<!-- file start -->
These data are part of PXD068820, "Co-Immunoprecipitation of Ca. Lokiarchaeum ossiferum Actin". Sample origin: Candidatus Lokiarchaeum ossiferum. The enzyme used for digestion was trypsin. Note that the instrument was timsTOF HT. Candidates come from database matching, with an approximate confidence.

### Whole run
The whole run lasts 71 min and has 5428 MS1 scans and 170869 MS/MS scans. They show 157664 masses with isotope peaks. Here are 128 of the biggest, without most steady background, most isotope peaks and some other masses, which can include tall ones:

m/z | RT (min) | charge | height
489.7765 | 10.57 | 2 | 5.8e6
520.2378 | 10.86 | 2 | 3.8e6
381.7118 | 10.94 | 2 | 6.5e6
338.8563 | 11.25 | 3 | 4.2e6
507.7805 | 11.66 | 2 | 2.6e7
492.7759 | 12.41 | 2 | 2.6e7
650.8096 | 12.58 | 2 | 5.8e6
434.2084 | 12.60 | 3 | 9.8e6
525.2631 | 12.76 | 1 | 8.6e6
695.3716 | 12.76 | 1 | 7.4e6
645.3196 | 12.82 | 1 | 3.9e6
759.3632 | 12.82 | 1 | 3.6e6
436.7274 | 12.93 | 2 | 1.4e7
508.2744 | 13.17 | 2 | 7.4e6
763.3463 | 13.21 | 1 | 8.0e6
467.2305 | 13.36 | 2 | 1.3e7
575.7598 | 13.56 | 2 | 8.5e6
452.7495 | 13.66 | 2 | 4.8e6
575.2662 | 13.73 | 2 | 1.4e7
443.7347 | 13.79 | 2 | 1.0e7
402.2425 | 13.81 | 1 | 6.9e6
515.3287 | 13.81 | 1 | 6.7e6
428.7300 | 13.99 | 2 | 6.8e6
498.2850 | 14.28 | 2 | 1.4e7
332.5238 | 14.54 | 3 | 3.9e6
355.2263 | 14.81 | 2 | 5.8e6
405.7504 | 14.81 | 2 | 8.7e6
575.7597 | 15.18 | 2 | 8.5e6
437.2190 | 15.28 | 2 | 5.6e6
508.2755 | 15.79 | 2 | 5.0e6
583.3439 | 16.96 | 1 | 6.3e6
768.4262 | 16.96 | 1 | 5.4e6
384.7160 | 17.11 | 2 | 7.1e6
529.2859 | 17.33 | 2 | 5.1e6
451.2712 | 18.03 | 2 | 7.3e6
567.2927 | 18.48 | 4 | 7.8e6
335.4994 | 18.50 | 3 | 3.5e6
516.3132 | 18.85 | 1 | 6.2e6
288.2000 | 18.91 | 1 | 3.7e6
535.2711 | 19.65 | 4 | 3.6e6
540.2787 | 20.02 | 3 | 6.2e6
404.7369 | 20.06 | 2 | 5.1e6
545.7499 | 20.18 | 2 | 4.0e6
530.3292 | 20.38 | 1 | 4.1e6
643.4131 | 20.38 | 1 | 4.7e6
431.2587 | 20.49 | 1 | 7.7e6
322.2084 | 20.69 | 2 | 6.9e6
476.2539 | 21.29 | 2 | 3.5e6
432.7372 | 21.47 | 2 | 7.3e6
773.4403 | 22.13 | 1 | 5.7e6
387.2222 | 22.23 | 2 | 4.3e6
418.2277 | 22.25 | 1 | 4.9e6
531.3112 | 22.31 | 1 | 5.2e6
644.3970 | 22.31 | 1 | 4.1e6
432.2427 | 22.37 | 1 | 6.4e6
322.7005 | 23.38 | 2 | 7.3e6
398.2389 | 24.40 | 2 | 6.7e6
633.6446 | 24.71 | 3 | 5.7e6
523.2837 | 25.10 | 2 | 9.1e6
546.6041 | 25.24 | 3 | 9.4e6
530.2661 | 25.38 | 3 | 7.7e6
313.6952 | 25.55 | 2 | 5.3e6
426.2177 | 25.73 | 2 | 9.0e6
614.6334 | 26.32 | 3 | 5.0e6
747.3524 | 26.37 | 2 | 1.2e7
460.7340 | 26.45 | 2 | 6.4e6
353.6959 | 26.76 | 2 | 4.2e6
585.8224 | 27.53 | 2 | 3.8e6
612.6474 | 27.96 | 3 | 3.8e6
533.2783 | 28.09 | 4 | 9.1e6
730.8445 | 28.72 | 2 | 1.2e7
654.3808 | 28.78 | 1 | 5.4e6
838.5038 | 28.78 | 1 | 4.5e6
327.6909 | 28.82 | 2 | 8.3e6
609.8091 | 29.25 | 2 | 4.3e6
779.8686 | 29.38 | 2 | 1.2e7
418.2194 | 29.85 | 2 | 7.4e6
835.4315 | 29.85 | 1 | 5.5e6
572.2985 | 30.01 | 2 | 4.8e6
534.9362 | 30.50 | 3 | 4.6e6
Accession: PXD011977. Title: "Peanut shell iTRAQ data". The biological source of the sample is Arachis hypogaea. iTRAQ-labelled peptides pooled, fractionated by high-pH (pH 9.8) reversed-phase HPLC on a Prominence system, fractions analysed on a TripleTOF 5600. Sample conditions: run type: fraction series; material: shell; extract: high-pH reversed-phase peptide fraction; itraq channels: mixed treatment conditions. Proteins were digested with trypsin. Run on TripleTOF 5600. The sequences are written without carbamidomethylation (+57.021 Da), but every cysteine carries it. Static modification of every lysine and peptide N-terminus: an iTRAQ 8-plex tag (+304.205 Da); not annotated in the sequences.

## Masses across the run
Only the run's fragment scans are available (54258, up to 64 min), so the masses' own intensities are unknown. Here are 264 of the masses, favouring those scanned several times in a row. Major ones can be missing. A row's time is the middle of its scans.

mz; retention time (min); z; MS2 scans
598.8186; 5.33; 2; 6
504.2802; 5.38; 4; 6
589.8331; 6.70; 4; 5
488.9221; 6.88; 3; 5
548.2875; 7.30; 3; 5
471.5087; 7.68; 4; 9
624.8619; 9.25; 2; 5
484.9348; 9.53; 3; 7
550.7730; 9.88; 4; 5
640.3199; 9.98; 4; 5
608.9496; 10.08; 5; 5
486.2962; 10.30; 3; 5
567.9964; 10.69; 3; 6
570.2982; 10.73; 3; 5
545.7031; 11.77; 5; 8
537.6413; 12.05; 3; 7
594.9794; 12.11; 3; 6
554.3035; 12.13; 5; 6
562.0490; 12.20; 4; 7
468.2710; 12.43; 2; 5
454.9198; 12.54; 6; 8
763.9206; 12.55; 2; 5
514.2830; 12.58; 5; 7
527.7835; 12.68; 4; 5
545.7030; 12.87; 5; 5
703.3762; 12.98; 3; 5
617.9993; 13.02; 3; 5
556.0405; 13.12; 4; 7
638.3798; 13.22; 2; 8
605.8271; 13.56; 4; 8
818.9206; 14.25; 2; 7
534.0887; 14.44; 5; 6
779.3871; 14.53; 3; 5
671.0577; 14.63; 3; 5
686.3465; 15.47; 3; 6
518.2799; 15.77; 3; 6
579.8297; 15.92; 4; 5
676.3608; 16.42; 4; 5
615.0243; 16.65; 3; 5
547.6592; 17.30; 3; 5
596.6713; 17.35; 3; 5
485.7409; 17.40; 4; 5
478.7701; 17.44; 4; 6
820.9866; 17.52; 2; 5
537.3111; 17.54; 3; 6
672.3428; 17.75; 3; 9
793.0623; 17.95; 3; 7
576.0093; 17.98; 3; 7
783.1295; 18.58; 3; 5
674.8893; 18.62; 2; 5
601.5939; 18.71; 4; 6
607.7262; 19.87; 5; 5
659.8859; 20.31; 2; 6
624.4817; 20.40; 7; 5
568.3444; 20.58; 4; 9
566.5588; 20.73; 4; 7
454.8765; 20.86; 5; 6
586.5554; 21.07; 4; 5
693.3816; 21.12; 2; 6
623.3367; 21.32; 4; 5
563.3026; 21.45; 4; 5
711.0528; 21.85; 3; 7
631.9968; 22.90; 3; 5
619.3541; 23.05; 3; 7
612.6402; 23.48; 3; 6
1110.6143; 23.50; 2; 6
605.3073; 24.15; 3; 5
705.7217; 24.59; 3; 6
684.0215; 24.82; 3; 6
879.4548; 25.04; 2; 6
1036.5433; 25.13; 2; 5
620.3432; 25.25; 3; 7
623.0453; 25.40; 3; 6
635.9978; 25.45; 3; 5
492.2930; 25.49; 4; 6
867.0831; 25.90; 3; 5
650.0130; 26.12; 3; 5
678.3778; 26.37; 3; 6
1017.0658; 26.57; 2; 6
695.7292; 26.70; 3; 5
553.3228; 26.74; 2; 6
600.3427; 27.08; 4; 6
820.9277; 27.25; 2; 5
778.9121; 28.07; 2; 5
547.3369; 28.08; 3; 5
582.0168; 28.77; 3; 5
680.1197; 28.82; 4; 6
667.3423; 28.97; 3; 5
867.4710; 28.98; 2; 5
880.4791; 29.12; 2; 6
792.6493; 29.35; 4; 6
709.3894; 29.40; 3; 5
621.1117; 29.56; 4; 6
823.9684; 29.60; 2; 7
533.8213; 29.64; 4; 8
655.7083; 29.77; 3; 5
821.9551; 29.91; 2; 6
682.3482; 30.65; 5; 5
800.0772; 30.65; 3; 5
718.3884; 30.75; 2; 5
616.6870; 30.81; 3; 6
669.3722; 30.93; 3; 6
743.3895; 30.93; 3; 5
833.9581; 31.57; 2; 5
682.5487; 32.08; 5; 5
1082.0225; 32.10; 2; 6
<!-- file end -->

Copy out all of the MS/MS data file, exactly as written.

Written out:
These data are part of PXD068820, "Co-Immunoprecipitation of Ca. Lokiarchaeum ossiferum Actin". Sample origin: Candidatus Lokiarchaeum ossiferum. The enzyme used for digestion was trypsin. Note that the instrument was timsTOF HT. Candidates come from database matching, with an approximate confidence.

### Whole run
The whole run lasts 71 min and has 5428 MS1 scans and 170869 MS/MS scans. They show 157664 masses with isotope peaks. Here are 128 of the biggest, without most steady background, most isotope peaks and some other masses, which can include tall ones:

m/z | RT (min) | charge | height
489.7765 | 10.57 | 2 | 5.8e6
520.2378 | 10.86 | 2 | 3.8e6
381.7118 | 10.94 | 2 | 6.5e6
338.8563 | 11.25 | 3 | 4.2e6
507.7805 | 11.66 | 2 | 2.6e7
492.7759 | 12.41 | 2 | 2.6e7
650.8096 | 12.58 | 2 | 5.8e6
434.2084 | 12.60 | 3 | 9.8e6
525.2631 | 12.76 | 1 | 8.6e6
695.3716 | 12.76 | 1 | 7.4e6
645.3196 | 12.82 | 1 | 3.9e6
759.3632 | 12.82 | 1 | 3.6e6
436.7274 | 12.93 | 2 | 1.4e7
508.2744 | 13.17 | 2 | 7.4e6
763.3463 | 13.21 | 1 | 8.0e6
467.2305 | 13.36 | 2 | 1.3e7
575.7598 | 13.56 | 2 | 8.5e6
452.7495 | 13.66 | 2 | 4.8e6
575.2662 | 13.73 | 2 | 1.4e7
443.7347 | 13.79 | 2 | 1.0e7
402.2425 | 13.81 | 1 | 6.9e6
515.3287 | 13.81 | 1 | 6.7e6
428.7300 | 13.99 | 2 | 6.8e6
498.2850 | 14.28 | 2 | 1.4e7
332.5238 | 14.54 | 3 | 3.9e6
355.2263 | 14.81 | 2 | 5.8e6
405.7504 | 14.81 | 2 | 8.7e6
575.7597 | 15.18 | 2 | 8.5e6
437.2190 | 15.28 | 2 | 5.6e6
508.2755 | 15.79 | 2 | 5.0e6
583.3439 | 16.96 | 1 | 6.3e6
768.4262 | 16.96 | 1 | 5.4e6
384.7160 | 17.11 | 2 | 7.1e6
529.2859 | 17.33 | 2 | 5.1e6
451.2712 | 18.03 | 2 | 7.3e6
567.2927 | 18.48 | 4 | 7.8e6
335.4994 | 18.50 | 3 | 3.5e6
516.3132 | 18.85 | 1 | 6.2e6
288.2000 | 18.91 | 1 | 3.7e6
535.2711 | 19.65 | 4 | 3.6e6
540.2787 | 20.02 | 3 | 6.2e6
404.7369 | 20.06 | 2 | 5.1e6
545.7499 | 20.18 | 2 | 4.0e6
530.3292 | 20.38 | 1 | 4.1e6
643.4131 | 20.38 | 1 | 4.7e6
431.2587 | 20.49 | 1 | 7.7e6
322.2084 | 20.69 | 2 | 6.9e6
476.2539 | 21.29 | 2 | 3.5e6
432.7372 | 21.47 | 2 | 7.3e6
773.4403 | 22.13 | 1 | 5.7e6
387.2222 | 22.23 | 2 | 4.3e6
418.2277 | 22.25 | 1 | 4.9e6
531.3112 | 22.31 | 1 | 5.2e6
644.3970 | 22.31 | 1 | 4.1e6
432.2427 | 22.37 | 1 | 6.4e6
322.7005 | 23.38 | 2 | 7.3e6
398.2389 | 24.40 | 2 | 6.7e6
633.6446 | 24.71 | 3 | 5.7e6
523.2837 | 25.10 | 2 | 9.1e6
546.6041 | 25.24 | 3 | 9.4e6
530.2661 | 25.38 | 3 | 7.7e6
313.6952 | 25.55 | 2 | 5.3e6
426.2177 | 25.73 | 2 | 9.0e6
614.6334 | 26.32 | 3 | 5.0e6
747.3524 | 26.37 | 2 | 1.2e7
460.7340 | 26.45 | 2 | 6.4e6
353.6959 | 26.76 | 2 | 4.2e6
585.8224 | 27.53 | 2 | 3.8e6
612.6474 | 27.96 | 3 | 3.8e6
533.2783 | 28.09 | 4 | 9.1e6
730.8445 | 28.72 | 2 | 1.2e7
654.3808 | 28.78 | 1 | 5.4e6
838.5038 | 28.78 | 1 | 4.5e6
327.6909 | 28.82 | 2 | 8.3e6
609.8091 | 29.25 | 2 | 4.3e6
779.8686 | 29.38 | 2 | 1.2e7
418.2194 | 29.85 | 2 | 7.4e6
835.4315 | 29.85 | 1 | 5.5e6
572.2985 | 30.01 | 2 | 4.8e6
534.9362 | 30.50 | 3 | 4.6e6
Accession: PXD011977. Title: "Peanut shell iTRAQ data". The biological source of the sample is Arachis hypogaea. iTRAQ-labelled peptides pooled, fractionated by high-pH (pH 9.8) reversed-phase HPLC on a Prominence system, fractions analysed on a TripleTOF 5600. Sample conditions: run type: fraction series; material: shell; extract: high-pH reversed-phase peptide fraction; itraq channels: mixed treatment conditions. Proteins were digested with trypsin. Run on TripleTOF 5600. The sequences are written without carbamidomethylation (+57.021 Da), but every cysteine carries it. Static modification of every lysine and peptide N-terminus: an iTRAQ 8-plex tag (+304.205 Da); not annotated in the sequences.

## Masses across the run
Only the run's fragment scans are available (54258, up to 64 min), so the masses' own intensities are unknown. Here are 264 of the masses, favouring those scanned several times in a row. Major ones can be missing. A row's time is the middle of its scans.

mz; retention time (min); z; MS2 scans
598.8186; 5.33; 2; 6
504.2802; 5.38; 4; 6
589.8331; 6.70; 4; 5
488.9221; 6.88; 3; 5
548.2875; 7.30; 3; 5
471.5087; 7.68; 4; 9
624.8619; 9.25; 2; 5
484.9348; 9.53; 3; 7
550.7730; 9.88; 4; 5
640.3199; 9.98; 4; 5
608.9496; 10.08; 5; 5
486.2962; 10.30; 3; 5
567.9964; 10.69; 3; 6
570.2982; 10.73; 3; 5
545.7031; 11.77; 5; 8
537.6413; 12.05; 3; 7
594.9794; 12.11; 3; 6
554.3035; 12.13; 5; 6
562.0490; 12.20; 4; 7
468.2710; 12.43; 2; 5
454.9198; 12.54; 6; 8
763.9206; 12.55; 2; 5
514.2830; 12.58; 5; 7
527.7835; 12.68; 4; 5
545.7030; 12.87; 5; 5
703.3762; 12.98; 3; 5
617.9993; 13.02; 3; 5
556.0405; 13.12; 4; 7
638.3798; 13.22; 2; 8
605.8271; 13.56; 4; 8
818.9206; 14.25; 2; 7
534.0887; 14.44; 5; 6
779.3871; 14.53; 3; 5
671.0577; 14.63; 3; 5
686.3465; 15.47; 3; 6
518.2799; 15.77; 3; 6
579.8297; 15.92; 4; 5
676.3608; 16.42; 4; 5
615.0243; 16.65; 3; 5
547.6592; 17.30; 3; 5
596.6713; 17.35; 3; 5
485.7409; 17.40; 4; 5
478.7701; 17.44; 4; 6
820.9866; 17.52; 2; 5
537.3111; 17.54; 3; 6
672.3428; 17.75; 3; 9
793.0623; 17.95; 3; 7
576.0093; 17.98; 3; 7
783.1295; 18.58; 3; 5
674.8893; 18.62; 2; 5
601.5939; 18.71; 4; 6
607.7262; 19.87; 5; 5
659.8859; 20.31; 2; 6
624.4817; 20.40; 7; 5
568.3444; 20.58; 4; 9
566.5588; 20.73; 4; 7
454.8765; 20.86; 5; 6
586.5554; 21.07; 4; 5
693.3816; 21.12; 2; 6
623.3367; 21.32; 4; 5
563.3026; 21.45; 4; 5
711.0528; 21.85; 3; 7
631.9968; 22.90; 3; 5
619.3541; 23.05; 3; 7
612.6402; 23.48; 3; 6
1110.6143; 23.50; 2; 6
605.3073; 24.15; 3; 5
705.7217; 24.59; 3; 6
684.0215; 24.82; 3; 6
879.4548; 25.04; 2; 6
1036.5433; 25.13; 2; 5
620.3432; 25.25; 3; 7
623.0453; 25.40; 3; 6
635.9978; 25.45; 3; 5
492.2930; 25.49; 4; 6
867.0831; 25.90; 3; 5
650.0130; 26.12; 3; 5
678.3778; 26.37; 3; 6
1017.0658; 26.57; 2; 6
695.7292; 26.70; 3; 5
553.3228; 26.74; 2; 6
600.3427; 27.08; 4; 6
820.9277; 27.25; 2; 5
778.9121; 28.07; 2; 5
547.3369; 28.08; 3; 5
582.0168; 28.77; 3; 5
680.1197; 28.82; 4; 6
667.3423; 28.97; 3; 5
867.4710; 28.98; 2; 5
880.4791; 29.12; 2; 6
792.6493; 29.35; 4; 6
709.3894; 29.40; 3; 5
621.1117; 29.56; 4; 6
823.9684; 29.60; 2; 7
533.8213; 29.64; 4; 8
655.7083; 29.77; 3; 5
821.9551; 29.91; 2; 6
682.3482; 30.65; 5; 5
800.0772; 30.65; 3; 5
718.3884; 30.75; 2; 5
616.6870; 30.81; 3; 6
669.3722; 30.93; 3; 6
743.3895; 30.93; 3; 5
833.9581; 31.57; 2; 5
682.5487; 32.08; 5; 5
1082.0225; 32.10; 2; 6